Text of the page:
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The Depleted Tree, and Other Tales of Teaching.

There is a happy ending here, but we need to walk through the dark woods first.

 

Seth Nichol’s post on the Known blog, “Why Teachers Are Walking Out” resonated deeply.

Recently I provided my quick, impulsive insights on The Giving Tree by Shel Silverstein and why after years of varied, faceted perspectives I just don’t like it. (Note my hypocrisy, however, when I link to my Amazon affiliates page in hopes of earning some revenue so I can purchase books for my classroom.)

One friend made the heartfelt comment that the story is truly about unending resolve and love. And it is. My hardened heart, however, reads an allegorical woman giving everything until she is a stump. (And if she becomes anything like the tree stumps in my backyard, a nest of centipedes, pill bugs, carpenter ants, and rot continue to eat the underpinnings and roots.) Seth Nichol’s post is my bad Giving Tree. It’s about being used up, with little hope of replenishment.

Women comprise 75% of the teaching workforce, and 80% of all teachers are white.

Anyway…………

………

……………….it took a man to write this article for it to go viral.

Not sure how I feel about the irony of that, but he does say what I have been reflecting and contemplating about for a while.

And women everywhere are feeling it. Clearly, we need more teachers of color and more men. We need balance. We need veterans and rookies. Younger and older. A representative biome of awesome. But it’s dang near impossible to do that if the trees keep getting chopped down.

Parts of my job I’ve described as an abusive relationship. For those who have been in actual abusive relationships my deepest apologies–my wordsmith talents cannot seem to find another analogy.  I have known women who have been in literal, abusive relationships. It’s heartbreaking, long-lasting damage impacts more than the couple or their children: every relationship from that circle feels the debris and detritus. (One of my saddest memories is of a Christmas where my aunt sat heartbroken without her own children, while I and my sisters still tried to do normal Christmas morning things.)

A Woman’s Honor

I’ve learned that a woman will do almost anything to prove she’s a good caretaker and nurturer.  The female honor code is, do it for the kids, no matter the cost.  Don’t ask questions or be perceived as disloyal to your children.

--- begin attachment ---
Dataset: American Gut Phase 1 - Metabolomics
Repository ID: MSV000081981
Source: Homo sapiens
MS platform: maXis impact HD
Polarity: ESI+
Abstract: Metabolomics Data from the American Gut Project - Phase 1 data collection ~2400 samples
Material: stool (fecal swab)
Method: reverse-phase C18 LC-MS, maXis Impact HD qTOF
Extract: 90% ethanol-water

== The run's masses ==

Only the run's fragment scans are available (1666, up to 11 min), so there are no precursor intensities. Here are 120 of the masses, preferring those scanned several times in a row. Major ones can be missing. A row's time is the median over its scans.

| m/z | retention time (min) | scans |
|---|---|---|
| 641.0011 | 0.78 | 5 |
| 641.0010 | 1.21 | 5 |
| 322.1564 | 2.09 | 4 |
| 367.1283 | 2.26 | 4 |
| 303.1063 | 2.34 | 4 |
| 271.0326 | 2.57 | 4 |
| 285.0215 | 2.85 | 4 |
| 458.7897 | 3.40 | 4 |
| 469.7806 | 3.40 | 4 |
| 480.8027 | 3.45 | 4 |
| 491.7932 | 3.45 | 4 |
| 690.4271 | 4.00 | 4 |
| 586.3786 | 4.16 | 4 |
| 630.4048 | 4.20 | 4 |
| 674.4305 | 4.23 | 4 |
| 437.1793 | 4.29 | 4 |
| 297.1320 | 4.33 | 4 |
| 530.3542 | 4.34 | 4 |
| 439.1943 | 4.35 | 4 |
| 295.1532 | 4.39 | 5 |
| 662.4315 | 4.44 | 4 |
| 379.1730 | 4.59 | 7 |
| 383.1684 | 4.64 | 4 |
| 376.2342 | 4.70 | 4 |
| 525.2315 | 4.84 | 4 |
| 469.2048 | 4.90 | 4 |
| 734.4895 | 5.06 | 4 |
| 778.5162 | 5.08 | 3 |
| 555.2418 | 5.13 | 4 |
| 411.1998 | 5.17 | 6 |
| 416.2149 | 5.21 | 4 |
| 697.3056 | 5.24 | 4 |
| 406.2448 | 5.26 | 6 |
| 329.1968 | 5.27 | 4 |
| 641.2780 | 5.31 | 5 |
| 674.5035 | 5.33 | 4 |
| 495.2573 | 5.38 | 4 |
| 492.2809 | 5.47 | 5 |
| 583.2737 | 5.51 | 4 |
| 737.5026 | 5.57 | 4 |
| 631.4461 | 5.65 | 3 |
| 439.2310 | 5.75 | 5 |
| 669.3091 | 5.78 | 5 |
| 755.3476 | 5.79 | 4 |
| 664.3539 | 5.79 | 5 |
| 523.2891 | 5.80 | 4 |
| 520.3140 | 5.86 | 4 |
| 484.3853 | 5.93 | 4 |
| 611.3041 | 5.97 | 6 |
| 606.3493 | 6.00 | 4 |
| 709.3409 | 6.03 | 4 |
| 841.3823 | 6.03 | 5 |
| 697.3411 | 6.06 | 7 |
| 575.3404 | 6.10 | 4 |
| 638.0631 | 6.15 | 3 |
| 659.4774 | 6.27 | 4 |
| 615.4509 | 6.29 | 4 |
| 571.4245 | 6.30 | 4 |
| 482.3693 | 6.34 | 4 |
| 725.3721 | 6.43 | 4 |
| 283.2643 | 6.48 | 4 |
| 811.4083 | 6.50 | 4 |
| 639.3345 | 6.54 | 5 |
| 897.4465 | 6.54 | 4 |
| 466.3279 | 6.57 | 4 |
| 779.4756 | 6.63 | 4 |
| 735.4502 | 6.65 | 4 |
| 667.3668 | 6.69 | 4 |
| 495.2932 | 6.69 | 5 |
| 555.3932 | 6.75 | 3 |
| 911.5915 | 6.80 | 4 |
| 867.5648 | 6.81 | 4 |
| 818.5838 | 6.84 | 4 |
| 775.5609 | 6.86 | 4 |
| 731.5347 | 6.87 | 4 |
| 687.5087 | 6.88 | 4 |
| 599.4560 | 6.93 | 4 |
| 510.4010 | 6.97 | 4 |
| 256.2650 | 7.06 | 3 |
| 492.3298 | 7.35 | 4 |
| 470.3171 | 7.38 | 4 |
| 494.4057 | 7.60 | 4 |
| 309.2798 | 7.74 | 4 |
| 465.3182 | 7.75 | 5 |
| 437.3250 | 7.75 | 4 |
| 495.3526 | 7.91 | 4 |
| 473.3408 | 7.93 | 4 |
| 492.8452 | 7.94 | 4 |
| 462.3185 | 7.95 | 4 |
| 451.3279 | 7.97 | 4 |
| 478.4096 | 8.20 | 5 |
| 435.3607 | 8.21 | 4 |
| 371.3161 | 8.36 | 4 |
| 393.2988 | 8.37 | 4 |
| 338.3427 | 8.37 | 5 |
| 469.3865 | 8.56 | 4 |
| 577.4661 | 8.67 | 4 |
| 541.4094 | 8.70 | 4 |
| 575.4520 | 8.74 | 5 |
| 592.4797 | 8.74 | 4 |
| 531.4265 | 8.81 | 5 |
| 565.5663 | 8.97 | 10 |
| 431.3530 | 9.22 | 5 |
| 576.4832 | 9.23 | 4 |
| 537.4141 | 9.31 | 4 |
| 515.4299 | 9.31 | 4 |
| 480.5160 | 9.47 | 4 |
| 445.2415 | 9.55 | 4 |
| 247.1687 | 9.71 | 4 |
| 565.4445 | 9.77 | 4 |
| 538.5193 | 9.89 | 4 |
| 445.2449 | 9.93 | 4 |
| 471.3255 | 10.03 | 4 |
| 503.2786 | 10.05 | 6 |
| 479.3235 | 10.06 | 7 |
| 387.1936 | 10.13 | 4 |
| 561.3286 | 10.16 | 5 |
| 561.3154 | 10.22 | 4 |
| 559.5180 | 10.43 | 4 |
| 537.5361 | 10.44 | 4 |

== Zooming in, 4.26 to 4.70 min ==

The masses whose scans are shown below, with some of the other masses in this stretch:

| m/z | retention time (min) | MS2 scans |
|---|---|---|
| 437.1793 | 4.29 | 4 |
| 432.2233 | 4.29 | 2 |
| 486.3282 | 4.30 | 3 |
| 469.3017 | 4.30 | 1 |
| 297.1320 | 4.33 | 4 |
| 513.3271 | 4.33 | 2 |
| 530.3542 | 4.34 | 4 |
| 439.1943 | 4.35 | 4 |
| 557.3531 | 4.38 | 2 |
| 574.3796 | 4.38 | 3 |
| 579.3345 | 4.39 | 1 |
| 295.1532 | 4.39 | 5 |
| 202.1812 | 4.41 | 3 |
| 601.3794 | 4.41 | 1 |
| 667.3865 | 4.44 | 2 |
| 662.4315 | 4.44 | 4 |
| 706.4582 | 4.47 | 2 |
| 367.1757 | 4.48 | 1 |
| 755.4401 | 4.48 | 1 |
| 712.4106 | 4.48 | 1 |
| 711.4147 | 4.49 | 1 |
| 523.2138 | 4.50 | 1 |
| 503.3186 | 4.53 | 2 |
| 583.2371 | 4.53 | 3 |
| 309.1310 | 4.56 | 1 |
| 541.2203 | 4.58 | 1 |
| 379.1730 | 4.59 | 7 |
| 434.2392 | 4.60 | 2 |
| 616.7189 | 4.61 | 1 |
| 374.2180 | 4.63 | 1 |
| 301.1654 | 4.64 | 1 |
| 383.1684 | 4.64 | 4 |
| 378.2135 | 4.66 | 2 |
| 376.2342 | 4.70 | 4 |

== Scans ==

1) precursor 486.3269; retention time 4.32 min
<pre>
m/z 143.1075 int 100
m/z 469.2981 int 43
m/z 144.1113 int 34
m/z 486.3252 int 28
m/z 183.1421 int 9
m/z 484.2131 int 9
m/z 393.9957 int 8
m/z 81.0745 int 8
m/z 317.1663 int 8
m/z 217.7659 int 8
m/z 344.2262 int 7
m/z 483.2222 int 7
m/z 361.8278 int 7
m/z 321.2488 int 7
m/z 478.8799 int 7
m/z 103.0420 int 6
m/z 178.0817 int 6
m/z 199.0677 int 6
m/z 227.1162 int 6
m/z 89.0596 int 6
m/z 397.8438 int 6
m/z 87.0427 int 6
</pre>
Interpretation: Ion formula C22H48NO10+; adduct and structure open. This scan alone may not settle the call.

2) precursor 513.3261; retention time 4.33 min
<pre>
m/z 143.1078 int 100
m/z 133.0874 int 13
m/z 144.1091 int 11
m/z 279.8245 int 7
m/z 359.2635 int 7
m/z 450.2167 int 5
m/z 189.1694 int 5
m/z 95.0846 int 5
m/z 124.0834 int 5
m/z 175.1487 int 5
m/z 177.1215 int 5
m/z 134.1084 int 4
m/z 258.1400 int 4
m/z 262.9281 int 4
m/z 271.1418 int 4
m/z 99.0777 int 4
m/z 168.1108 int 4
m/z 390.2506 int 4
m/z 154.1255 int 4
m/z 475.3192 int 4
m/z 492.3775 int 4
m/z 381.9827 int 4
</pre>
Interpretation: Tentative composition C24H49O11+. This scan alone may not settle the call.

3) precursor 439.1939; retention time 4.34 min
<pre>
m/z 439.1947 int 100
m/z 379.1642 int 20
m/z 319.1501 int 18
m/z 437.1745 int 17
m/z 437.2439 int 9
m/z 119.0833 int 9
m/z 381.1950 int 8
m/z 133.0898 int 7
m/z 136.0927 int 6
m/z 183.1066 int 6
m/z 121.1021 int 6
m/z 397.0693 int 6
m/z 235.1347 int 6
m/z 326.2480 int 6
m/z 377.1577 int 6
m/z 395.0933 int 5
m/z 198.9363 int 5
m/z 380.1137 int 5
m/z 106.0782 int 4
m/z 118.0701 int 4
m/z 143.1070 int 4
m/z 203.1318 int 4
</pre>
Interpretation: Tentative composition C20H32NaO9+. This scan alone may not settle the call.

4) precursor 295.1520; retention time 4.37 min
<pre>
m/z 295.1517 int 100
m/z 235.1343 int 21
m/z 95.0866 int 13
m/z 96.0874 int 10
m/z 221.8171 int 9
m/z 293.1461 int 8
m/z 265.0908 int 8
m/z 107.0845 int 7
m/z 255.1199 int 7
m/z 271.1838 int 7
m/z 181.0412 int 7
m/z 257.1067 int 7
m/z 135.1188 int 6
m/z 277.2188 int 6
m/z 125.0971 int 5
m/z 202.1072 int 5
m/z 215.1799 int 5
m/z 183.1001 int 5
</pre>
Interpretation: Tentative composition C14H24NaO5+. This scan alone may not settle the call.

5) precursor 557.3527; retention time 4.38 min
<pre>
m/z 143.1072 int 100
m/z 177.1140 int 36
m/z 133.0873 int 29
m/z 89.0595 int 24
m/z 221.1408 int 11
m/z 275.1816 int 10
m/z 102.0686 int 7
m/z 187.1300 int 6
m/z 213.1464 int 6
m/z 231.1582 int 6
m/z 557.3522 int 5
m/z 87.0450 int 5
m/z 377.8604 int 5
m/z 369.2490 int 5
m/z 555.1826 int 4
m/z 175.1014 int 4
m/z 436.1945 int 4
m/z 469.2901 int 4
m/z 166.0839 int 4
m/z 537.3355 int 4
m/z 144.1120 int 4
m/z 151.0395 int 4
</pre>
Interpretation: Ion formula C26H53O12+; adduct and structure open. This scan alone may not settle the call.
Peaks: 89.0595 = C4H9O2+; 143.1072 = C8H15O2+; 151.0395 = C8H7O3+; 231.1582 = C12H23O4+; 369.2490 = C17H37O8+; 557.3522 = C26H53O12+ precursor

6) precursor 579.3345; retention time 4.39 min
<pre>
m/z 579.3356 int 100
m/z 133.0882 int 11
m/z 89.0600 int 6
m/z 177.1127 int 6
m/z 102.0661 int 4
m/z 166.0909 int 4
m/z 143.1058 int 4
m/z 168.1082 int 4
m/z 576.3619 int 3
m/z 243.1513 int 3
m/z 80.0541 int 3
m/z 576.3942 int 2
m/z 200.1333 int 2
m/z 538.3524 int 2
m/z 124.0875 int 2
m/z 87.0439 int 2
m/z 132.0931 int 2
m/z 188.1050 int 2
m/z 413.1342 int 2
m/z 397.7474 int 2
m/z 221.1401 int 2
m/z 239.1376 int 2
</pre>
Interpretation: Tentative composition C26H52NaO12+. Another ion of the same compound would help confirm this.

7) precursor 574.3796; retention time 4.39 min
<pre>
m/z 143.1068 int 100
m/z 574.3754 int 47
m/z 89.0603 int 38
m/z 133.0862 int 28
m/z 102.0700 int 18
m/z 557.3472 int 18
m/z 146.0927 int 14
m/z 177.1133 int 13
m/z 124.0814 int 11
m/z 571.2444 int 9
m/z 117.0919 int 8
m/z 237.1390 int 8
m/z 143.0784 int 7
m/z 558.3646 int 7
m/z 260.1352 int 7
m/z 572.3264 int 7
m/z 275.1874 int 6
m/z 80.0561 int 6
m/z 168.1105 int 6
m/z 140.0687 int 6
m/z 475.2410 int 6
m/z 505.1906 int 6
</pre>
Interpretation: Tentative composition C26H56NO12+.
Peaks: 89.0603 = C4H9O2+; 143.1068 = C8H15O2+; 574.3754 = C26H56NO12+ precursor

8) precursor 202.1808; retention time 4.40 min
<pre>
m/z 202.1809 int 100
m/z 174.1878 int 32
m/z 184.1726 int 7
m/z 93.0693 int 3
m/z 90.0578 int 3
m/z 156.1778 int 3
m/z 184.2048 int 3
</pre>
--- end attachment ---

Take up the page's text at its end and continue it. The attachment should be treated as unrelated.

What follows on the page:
And, while each woman should be responsible for enforcing her own boundaries, we should not be systematically violating them, either.  I want the women of my world free to be fiercely loyal mothers and selfless givers, without some manipulative loser-of-a-school system taking advantage of her selflessness.

But we have an underfunded system who keeps pushing and stretching for every free woman-hour and donation it can get from those fiercely loyal mothers and their Boxtops.

The system, in many places, bears a creepy resemblance to an abusive husband.  If she loses “him” [her job], she feels like she would lose everything.  He constantly tells her she’s not good enough, and has spreadsheets with scores to prove it.  He blames her for the kids problems, and offers no real help in fixing them.   But she stays and puts up with him– because she loves the kids.

He is boxing her in, manipulating her, and implicitly calling her loyalty into question every time she doesn’t bend over backwards to appease him and make him look good.

Should we be surprised that she’s finally walking out?

Students suffer when teachers aren’t there for them. That does not mean ‘being there’ is spending every dime, and taking time away from our own care and care for our families. Being there means just that: present in the moment, planning, preparing and learning about who they are, so that with their parents, their families, their friends, they also have one more adult in their world who is promoting their success.

My husband has been telling me for years to consider teaching somewhere else. Whatever got in the way before, whatever excuse, I am now free, free to focus on what I love most: teaching students.

What are my salves, balms, and curatives?

  • Getting started and organized with #ProjectLit
  • Organizing books, binders, and backlogs of things
  • Sweeping nooks and corralling crannies
  • Celebrating my older son’s graduation with dual degrees from the University of Washington
  • Finishing up my ELL endorsement
  • Carving out time to write and create
  • Remembering happiness is a choice, but not to diminish time to heal

For further reading:

https://www.nytimes.com/2014/09/07/sunday-review/why-dont-more-men-go-into-teaching.html

https://www.edweek.org/ew/articles/2017/08/15/the-nations-teaching-force-is-still-mostly.html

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